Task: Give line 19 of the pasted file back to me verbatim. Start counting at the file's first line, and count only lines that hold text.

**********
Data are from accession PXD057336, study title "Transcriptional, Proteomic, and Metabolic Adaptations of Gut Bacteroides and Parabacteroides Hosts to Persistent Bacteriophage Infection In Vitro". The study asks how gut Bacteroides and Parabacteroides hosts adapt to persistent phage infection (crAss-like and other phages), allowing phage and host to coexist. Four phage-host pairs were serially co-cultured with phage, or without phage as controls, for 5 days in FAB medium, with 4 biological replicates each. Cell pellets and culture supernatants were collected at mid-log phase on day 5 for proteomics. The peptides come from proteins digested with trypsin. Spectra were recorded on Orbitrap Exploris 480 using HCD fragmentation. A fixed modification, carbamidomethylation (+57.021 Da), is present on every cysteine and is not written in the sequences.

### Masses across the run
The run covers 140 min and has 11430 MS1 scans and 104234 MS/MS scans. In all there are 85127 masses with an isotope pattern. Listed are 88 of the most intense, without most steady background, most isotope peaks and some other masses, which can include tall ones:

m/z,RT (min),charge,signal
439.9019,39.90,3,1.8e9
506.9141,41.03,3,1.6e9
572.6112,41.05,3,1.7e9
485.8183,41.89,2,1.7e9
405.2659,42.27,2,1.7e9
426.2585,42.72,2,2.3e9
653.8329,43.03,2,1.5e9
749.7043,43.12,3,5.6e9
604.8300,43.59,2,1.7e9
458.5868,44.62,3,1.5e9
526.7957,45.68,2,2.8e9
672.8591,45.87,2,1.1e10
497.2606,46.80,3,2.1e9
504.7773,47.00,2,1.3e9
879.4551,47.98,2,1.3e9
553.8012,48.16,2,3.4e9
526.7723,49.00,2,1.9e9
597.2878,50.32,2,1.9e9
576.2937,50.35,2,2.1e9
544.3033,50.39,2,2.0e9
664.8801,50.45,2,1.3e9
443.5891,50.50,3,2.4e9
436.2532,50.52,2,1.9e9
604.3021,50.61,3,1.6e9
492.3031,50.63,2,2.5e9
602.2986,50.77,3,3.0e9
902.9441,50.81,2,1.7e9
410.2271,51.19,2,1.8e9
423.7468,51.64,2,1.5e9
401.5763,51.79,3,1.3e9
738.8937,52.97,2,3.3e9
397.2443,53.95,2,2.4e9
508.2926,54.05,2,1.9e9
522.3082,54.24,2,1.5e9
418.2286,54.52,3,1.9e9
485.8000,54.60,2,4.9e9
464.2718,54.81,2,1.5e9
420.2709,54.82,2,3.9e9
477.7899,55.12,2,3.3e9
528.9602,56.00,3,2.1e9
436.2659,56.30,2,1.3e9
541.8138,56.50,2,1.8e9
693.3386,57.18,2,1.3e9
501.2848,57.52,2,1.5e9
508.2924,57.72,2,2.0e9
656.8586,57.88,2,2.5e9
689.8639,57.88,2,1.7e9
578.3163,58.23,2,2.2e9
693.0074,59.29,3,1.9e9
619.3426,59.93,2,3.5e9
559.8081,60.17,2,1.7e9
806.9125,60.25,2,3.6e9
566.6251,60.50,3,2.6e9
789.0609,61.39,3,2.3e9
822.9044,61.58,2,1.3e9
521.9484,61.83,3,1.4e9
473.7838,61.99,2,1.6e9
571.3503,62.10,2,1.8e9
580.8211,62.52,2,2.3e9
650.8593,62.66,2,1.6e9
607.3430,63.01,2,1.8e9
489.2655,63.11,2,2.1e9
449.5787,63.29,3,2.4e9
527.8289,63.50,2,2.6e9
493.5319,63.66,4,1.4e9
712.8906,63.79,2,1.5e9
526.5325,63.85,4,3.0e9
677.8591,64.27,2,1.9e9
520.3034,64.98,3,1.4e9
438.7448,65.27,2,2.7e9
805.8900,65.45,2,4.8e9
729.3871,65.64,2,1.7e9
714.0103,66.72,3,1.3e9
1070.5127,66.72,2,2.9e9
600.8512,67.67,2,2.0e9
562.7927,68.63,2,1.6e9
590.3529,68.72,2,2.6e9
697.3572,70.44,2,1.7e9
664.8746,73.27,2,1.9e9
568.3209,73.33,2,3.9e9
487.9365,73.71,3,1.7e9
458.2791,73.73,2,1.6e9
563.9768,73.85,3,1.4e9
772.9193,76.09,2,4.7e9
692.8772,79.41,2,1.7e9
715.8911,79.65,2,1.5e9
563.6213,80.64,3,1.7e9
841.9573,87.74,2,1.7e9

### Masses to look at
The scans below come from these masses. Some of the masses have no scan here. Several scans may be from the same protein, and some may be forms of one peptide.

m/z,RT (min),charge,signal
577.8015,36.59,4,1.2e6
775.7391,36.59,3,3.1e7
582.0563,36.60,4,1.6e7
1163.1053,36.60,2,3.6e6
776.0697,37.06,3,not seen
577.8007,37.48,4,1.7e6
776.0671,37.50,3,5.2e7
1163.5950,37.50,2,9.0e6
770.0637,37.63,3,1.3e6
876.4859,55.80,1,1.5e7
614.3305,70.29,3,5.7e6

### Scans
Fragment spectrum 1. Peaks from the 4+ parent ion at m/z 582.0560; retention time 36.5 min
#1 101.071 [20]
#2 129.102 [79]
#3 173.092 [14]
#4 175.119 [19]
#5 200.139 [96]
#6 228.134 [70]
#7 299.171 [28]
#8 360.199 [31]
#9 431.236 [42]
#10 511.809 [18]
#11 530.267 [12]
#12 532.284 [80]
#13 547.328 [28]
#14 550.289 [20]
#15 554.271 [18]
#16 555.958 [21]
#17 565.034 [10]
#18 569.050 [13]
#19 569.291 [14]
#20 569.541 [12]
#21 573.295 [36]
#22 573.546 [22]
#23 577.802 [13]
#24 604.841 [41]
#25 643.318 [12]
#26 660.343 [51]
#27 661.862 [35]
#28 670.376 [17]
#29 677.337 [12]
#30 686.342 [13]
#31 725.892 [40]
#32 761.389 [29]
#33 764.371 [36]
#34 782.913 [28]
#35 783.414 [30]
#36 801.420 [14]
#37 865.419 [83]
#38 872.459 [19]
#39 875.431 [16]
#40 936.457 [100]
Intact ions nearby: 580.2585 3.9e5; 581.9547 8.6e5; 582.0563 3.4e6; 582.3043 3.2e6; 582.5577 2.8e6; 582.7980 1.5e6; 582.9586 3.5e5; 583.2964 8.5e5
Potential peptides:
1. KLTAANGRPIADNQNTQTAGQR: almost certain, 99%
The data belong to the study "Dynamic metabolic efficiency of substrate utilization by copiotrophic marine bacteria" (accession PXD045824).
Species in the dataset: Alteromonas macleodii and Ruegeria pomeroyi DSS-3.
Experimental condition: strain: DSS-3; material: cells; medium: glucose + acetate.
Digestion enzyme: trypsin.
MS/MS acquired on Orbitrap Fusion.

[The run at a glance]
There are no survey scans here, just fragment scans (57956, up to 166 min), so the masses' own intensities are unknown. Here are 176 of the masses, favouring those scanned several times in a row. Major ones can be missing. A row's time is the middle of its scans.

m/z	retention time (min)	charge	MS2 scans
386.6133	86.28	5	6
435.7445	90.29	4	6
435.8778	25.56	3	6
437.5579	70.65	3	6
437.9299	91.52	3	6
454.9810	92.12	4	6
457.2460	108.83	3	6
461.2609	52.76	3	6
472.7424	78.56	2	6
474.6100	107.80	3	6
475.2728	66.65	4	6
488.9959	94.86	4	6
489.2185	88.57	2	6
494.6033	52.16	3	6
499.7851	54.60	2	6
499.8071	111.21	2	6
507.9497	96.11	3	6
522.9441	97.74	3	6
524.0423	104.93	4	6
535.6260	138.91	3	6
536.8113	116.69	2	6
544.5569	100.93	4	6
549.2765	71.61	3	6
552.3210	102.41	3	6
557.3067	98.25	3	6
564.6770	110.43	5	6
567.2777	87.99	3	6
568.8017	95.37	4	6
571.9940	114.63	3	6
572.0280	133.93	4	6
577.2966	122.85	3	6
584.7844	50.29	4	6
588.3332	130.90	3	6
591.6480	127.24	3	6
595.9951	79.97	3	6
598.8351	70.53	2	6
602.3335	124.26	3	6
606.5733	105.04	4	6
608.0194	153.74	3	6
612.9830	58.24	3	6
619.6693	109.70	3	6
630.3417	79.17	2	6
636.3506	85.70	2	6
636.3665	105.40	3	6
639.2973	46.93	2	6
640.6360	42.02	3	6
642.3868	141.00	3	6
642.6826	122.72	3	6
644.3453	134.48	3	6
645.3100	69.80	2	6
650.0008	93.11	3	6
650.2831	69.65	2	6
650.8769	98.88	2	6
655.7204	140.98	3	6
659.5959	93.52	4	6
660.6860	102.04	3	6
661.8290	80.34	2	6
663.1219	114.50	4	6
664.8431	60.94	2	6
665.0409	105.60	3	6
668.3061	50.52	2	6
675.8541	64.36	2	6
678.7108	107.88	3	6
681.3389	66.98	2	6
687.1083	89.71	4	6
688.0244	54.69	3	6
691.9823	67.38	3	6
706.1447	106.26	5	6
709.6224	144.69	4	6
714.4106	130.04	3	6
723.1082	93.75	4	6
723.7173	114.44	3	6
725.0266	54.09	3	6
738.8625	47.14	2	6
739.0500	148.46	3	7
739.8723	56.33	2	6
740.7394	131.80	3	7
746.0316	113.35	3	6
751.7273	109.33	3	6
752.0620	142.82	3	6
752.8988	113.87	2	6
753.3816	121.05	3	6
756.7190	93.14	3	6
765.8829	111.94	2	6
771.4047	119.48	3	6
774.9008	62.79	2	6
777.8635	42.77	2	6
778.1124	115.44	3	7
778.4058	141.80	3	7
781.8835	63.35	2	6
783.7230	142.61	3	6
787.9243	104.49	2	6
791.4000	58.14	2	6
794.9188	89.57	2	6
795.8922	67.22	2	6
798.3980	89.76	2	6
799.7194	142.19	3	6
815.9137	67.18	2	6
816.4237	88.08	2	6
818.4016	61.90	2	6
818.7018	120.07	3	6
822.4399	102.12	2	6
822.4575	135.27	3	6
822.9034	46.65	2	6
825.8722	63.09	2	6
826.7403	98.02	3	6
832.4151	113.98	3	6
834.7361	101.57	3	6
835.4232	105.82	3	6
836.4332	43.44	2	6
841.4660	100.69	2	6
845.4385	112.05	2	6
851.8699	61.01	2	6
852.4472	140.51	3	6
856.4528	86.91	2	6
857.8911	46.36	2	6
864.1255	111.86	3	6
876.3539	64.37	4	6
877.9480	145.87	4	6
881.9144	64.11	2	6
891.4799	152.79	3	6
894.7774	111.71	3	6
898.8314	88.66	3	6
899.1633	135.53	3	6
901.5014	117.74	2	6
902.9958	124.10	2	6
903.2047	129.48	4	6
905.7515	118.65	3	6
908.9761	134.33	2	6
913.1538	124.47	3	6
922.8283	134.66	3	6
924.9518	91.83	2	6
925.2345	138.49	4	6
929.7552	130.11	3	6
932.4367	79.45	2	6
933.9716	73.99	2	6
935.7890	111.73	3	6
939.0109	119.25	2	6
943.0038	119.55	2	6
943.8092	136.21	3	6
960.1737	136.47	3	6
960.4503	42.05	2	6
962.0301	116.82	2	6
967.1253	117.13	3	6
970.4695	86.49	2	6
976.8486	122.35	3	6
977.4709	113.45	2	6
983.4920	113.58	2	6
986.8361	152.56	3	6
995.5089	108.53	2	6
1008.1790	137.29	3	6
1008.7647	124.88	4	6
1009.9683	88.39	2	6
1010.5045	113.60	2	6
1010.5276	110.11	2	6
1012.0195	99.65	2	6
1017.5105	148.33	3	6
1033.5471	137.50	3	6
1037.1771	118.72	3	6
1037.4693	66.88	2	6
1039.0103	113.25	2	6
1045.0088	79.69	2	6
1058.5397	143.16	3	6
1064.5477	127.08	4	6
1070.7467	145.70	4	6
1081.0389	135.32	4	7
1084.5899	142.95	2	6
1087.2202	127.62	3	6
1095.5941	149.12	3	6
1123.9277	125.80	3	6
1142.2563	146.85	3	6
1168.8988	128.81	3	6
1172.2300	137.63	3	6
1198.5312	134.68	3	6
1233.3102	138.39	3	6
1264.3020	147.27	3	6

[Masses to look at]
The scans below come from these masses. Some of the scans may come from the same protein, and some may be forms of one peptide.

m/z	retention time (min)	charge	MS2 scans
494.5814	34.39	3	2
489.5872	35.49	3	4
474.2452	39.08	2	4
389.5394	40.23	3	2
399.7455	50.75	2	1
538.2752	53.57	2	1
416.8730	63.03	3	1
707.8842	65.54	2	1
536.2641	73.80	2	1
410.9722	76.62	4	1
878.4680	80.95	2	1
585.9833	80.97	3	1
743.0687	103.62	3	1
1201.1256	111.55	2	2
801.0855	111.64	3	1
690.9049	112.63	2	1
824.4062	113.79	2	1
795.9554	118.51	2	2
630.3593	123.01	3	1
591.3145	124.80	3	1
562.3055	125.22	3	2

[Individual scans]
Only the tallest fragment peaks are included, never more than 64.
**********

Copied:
879.4551,47.98,2,1.3e9